Travelled up to the far north-west of the Wolds region this morning, visiting the historic area around the abandoned village of Wharram Percy. The weather was grey, drizzly, and cold, made to feel all the more raw up on the Wold tops by a thin south east breeze. However in the sheltered dales it wasn’t too bad, though recent rains have made it very muddy in places, especially around the pond at Wharram Percy itself. Despite the wintry weather spring signs are nevertheless to be seen up here, with the catkins on the Pussy Willows coming out around the pond, and on sunny banks towards the bottom of the dale lords & ladies are now coming up. Above us a couple of Buzzard’s were seen a few times during the walk, out in the fields were Fieldfares, while in the hedgerows small flocks of tits, finches & sparrows were spotted. Near the village a couple of large Roe deer were flushed out of some hedgerow scrub by some clueless walkers, and in the fields the odd hare was spotted, though they were only seen singularly and no ‘boxing’ was noted (see 15th).

After finishing our walk we had a short drive out towards Howsham, passing through the large Birdsall estate with its pleasant grounds and impressive hall. Our reason for visiting Howsham was to see a property on the market, and though the house was very nice I am not actually that keen on the area. For sure the countryside is lovely around here, but for me at least it is to close to York and a bit ‘home counties’. Howsham itself is home to a very impressive Elizabethan hall, which for such a large building is impressively hidden in the local countryside and was completely unknown to me until today. From here we made our way home, passing through Stamford Bridge & Pocklington.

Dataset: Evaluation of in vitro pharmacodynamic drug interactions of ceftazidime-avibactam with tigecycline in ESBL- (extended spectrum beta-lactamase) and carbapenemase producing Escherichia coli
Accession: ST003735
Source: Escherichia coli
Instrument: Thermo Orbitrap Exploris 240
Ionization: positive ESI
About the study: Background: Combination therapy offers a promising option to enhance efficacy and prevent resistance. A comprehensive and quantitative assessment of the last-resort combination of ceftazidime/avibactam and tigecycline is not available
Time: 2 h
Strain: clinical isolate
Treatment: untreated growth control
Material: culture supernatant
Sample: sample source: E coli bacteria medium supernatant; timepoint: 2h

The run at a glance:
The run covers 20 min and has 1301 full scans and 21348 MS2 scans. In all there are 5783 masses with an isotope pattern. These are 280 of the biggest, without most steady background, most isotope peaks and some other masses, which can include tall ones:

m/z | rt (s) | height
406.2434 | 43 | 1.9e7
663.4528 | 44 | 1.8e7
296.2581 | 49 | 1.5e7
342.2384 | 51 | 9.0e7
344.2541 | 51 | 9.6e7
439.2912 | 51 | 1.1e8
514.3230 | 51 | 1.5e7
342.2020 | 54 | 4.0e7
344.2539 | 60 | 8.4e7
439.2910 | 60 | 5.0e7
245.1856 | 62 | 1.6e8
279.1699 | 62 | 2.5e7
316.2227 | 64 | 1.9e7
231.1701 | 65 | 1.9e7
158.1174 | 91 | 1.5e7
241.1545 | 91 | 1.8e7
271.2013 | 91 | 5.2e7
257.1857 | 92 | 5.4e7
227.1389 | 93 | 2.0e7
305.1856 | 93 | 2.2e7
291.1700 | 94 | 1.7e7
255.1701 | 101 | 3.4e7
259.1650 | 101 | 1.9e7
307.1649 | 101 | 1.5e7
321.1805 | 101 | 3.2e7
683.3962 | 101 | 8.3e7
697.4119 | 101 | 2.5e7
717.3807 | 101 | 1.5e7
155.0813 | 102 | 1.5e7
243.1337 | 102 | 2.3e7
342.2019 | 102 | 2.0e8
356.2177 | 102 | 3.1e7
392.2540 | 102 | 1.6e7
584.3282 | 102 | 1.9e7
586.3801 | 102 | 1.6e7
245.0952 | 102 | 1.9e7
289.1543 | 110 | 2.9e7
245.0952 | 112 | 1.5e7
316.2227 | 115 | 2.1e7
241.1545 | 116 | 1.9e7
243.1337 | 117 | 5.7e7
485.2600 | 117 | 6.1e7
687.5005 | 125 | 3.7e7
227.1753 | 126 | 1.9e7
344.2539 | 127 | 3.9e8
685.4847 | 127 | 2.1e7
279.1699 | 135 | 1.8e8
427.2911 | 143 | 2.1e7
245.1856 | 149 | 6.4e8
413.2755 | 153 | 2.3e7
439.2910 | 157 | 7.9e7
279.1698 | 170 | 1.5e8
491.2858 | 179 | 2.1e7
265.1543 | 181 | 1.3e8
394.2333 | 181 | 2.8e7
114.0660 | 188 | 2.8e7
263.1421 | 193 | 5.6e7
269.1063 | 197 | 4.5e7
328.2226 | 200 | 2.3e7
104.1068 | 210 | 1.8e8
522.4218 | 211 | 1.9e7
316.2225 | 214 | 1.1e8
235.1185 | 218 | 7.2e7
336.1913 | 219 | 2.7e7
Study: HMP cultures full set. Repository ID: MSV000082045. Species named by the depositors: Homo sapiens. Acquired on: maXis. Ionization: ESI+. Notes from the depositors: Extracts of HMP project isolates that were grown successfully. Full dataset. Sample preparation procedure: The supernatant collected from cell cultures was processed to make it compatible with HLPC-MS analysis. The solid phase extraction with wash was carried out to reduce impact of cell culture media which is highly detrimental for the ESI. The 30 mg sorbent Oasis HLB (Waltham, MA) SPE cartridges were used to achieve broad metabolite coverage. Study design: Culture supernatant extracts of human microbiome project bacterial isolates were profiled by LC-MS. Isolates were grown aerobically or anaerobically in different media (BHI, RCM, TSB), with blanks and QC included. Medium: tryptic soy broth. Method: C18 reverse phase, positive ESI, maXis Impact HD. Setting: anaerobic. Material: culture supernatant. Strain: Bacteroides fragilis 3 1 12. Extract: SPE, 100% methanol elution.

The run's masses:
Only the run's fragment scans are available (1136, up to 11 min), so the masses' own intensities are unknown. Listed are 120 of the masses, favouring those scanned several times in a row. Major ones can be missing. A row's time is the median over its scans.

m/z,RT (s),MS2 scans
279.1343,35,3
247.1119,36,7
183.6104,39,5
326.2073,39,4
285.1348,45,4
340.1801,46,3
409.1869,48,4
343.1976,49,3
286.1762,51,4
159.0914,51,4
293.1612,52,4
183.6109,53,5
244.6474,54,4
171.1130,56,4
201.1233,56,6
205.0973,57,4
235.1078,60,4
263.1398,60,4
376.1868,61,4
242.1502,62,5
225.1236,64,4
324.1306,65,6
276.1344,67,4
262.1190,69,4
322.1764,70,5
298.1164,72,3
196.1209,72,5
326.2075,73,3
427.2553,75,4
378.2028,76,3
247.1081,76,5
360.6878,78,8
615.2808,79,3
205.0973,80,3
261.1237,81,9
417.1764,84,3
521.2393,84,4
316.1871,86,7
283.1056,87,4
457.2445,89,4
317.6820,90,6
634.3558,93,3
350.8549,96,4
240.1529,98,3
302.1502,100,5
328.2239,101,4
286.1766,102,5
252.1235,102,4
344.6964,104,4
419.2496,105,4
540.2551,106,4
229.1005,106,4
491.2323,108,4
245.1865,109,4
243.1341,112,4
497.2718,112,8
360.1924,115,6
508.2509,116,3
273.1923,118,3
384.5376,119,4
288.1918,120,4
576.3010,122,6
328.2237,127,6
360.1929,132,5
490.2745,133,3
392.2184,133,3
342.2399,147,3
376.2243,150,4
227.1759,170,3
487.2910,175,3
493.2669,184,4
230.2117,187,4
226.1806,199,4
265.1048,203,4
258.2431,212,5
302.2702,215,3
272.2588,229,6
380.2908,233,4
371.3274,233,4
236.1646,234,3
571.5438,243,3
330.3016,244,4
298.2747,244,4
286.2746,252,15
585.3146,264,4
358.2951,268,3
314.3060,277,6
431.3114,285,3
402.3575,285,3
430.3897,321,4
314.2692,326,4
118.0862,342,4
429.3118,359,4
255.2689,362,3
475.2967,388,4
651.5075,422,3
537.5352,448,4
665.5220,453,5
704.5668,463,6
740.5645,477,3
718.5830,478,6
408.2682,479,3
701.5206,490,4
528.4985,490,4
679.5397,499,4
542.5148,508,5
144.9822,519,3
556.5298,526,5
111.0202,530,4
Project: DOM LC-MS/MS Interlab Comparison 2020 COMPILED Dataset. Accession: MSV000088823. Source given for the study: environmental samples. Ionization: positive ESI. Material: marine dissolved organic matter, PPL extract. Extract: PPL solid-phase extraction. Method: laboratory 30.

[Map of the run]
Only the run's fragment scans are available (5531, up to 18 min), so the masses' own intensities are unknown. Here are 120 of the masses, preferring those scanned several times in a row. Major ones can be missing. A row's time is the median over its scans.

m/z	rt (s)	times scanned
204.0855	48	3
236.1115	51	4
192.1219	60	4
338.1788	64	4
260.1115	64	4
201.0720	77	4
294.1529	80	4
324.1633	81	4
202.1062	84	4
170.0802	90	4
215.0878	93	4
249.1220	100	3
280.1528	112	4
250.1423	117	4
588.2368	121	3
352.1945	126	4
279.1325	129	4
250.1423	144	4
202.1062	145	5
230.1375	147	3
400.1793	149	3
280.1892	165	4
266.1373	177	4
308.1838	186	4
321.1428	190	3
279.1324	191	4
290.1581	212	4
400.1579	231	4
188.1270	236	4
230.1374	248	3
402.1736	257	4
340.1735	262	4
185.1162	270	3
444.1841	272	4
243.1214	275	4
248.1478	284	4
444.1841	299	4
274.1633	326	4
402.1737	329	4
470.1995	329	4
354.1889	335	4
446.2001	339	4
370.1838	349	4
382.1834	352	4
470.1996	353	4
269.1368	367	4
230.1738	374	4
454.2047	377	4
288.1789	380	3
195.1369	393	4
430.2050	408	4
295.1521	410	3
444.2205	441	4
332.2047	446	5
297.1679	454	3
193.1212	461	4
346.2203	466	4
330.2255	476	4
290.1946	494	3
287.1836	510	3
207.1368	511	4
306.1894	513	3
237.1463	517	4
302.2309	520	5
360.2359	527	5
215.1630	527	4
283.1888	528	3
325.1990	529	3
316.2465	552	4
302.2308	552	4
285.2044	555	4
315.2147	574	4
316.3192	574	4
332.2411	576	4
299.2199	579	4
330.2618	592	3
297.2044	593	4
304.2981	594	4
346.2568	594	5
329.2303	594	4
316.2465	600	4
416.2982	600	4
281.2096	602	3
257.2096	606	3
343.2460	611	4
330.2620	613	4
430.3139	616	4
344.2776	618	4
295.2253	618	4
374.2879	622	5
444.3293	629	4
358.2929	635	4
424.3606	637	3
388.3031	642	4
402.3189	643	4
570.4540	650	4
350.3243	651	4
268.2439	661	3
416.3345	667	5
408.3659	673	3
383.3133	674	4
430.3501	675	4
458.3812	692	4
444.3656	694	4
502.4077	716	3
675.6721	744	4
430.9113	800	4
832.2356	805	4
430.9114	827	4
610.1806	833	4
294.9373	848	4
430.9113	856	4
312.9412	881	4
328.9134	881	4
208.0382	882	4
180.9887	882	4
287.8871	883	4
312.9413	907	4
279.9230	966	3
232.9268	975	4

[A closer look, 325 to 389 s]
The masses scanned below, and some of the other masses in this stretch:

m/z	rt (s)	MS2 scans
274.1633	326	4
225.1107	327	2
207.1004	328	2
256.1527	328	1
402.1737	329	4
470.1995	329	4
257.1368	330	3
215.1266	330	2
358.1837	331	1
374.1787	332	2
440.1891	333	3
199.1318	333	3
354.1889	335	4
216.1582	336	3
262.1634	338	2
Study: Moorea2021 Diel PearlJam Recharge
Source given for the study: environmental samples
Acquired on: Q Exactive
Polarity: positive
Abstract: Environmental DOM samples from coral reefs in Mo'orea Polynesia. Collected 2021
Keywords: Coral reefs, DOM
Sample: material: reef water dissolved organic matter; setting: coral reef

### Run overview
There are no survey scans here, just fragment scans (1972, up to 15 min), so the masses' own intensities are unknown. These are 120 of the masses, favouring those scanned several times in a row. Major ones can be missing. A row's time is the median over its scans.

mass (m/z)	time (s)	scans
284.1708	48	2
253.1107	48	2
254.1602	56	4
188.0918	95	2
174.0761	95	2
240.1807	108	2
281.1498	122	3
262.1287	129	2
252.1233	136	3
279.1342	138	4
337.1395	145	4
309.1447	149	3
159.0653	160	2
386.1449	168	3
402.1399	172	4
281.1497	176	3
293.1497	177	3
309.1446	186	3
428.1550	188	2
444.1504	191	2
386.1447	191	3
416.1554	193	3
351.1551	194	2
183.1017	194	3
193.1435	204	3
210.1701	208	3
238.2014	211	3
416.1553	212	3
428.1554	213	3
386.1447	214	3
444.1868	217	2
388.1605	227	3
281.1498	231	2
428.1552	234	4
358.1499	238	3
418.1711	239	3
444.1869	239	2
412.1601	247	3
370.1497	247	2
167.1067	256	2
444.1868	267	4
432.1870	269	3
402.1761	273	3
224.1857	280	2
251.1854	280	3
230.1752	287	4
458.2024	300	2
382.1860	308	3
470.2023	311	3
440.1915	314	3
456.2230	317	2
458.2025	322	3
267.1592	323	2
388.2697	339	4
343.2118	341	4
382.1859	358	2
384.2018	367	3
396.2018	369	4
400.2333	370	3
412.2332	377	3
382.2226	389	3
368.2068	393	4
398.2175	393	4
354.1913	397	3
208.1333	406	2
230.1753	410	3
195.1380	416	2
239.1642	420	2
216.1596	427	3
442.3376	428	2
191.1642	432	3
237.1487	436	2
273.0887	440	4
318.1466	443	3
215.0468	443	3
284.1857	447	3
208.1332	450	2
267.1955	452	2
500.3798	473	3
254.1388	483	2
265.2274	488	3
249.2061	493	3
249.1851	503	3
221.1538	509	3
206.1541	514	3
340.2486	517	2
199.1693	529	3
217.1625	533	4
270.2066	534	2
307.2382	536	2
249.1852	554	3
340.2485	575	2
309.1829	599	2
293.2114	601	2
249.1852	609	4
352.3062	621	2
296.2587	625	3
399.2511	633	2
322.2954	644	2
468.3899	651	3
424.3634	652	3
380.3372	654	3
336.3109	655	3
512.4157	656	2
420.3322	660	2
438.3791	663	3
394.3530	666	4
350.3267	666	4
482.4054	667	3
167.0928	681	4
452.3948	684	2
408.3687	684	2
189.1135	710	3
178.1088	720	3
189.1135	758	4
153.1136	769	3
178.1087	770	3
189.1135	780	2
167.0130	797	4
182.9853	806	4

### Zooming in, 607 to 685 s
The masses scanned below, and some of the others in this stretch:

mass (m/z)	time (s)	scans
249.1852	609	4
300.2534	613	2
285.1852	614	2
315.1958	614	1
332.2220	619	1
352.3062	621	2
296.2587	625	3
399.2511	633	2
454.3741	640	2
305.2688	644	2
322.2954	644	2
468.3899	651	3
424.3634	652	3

21st (Mon) 1.7 C to 4.0 C / 1.4 mm / nil / SE 1.5 knots
Another grey day with overcast skies, the sixth sunless day in the last week. The cloud becoming thicker and lower in the evening, with some outbreaks of rain & drizzle overnight, and becoming very murky by the end of the night with visibility below a kilometre for a time.
22nd (Tue) 2.5 C to 6.4 C / 1.2 mm / nil / SW 1.8 knots
A grey and murky day again, with visibility even falling below a kilometre for a time in the morning. The cloud also thick enough to produce some drizzle, though with south-westerly winds it was somewhat milder today with a high of 6.4 C. No change overnight, though towards the end of the night the outbreaks of rain and drizzle would become somewhat heavier. Sixth sunless day in a row.

23rd (Wed) 3.5 C to 10.0 C / 2.4 mm / nil / SW 2.6 knots
Yet another dull, grey and murky day, with some outbreaks of rain & drizzle at times, particularly in the morning. Becoming milder as the day wore on, reaching a high in mid evening of 10 C. Remaining very mild, overcast and damp overnight, with light outbreaks of rain.

24th (Thu) 6.0 C to 13.2 C / trace / 5.1 hours / SW 2.7 knots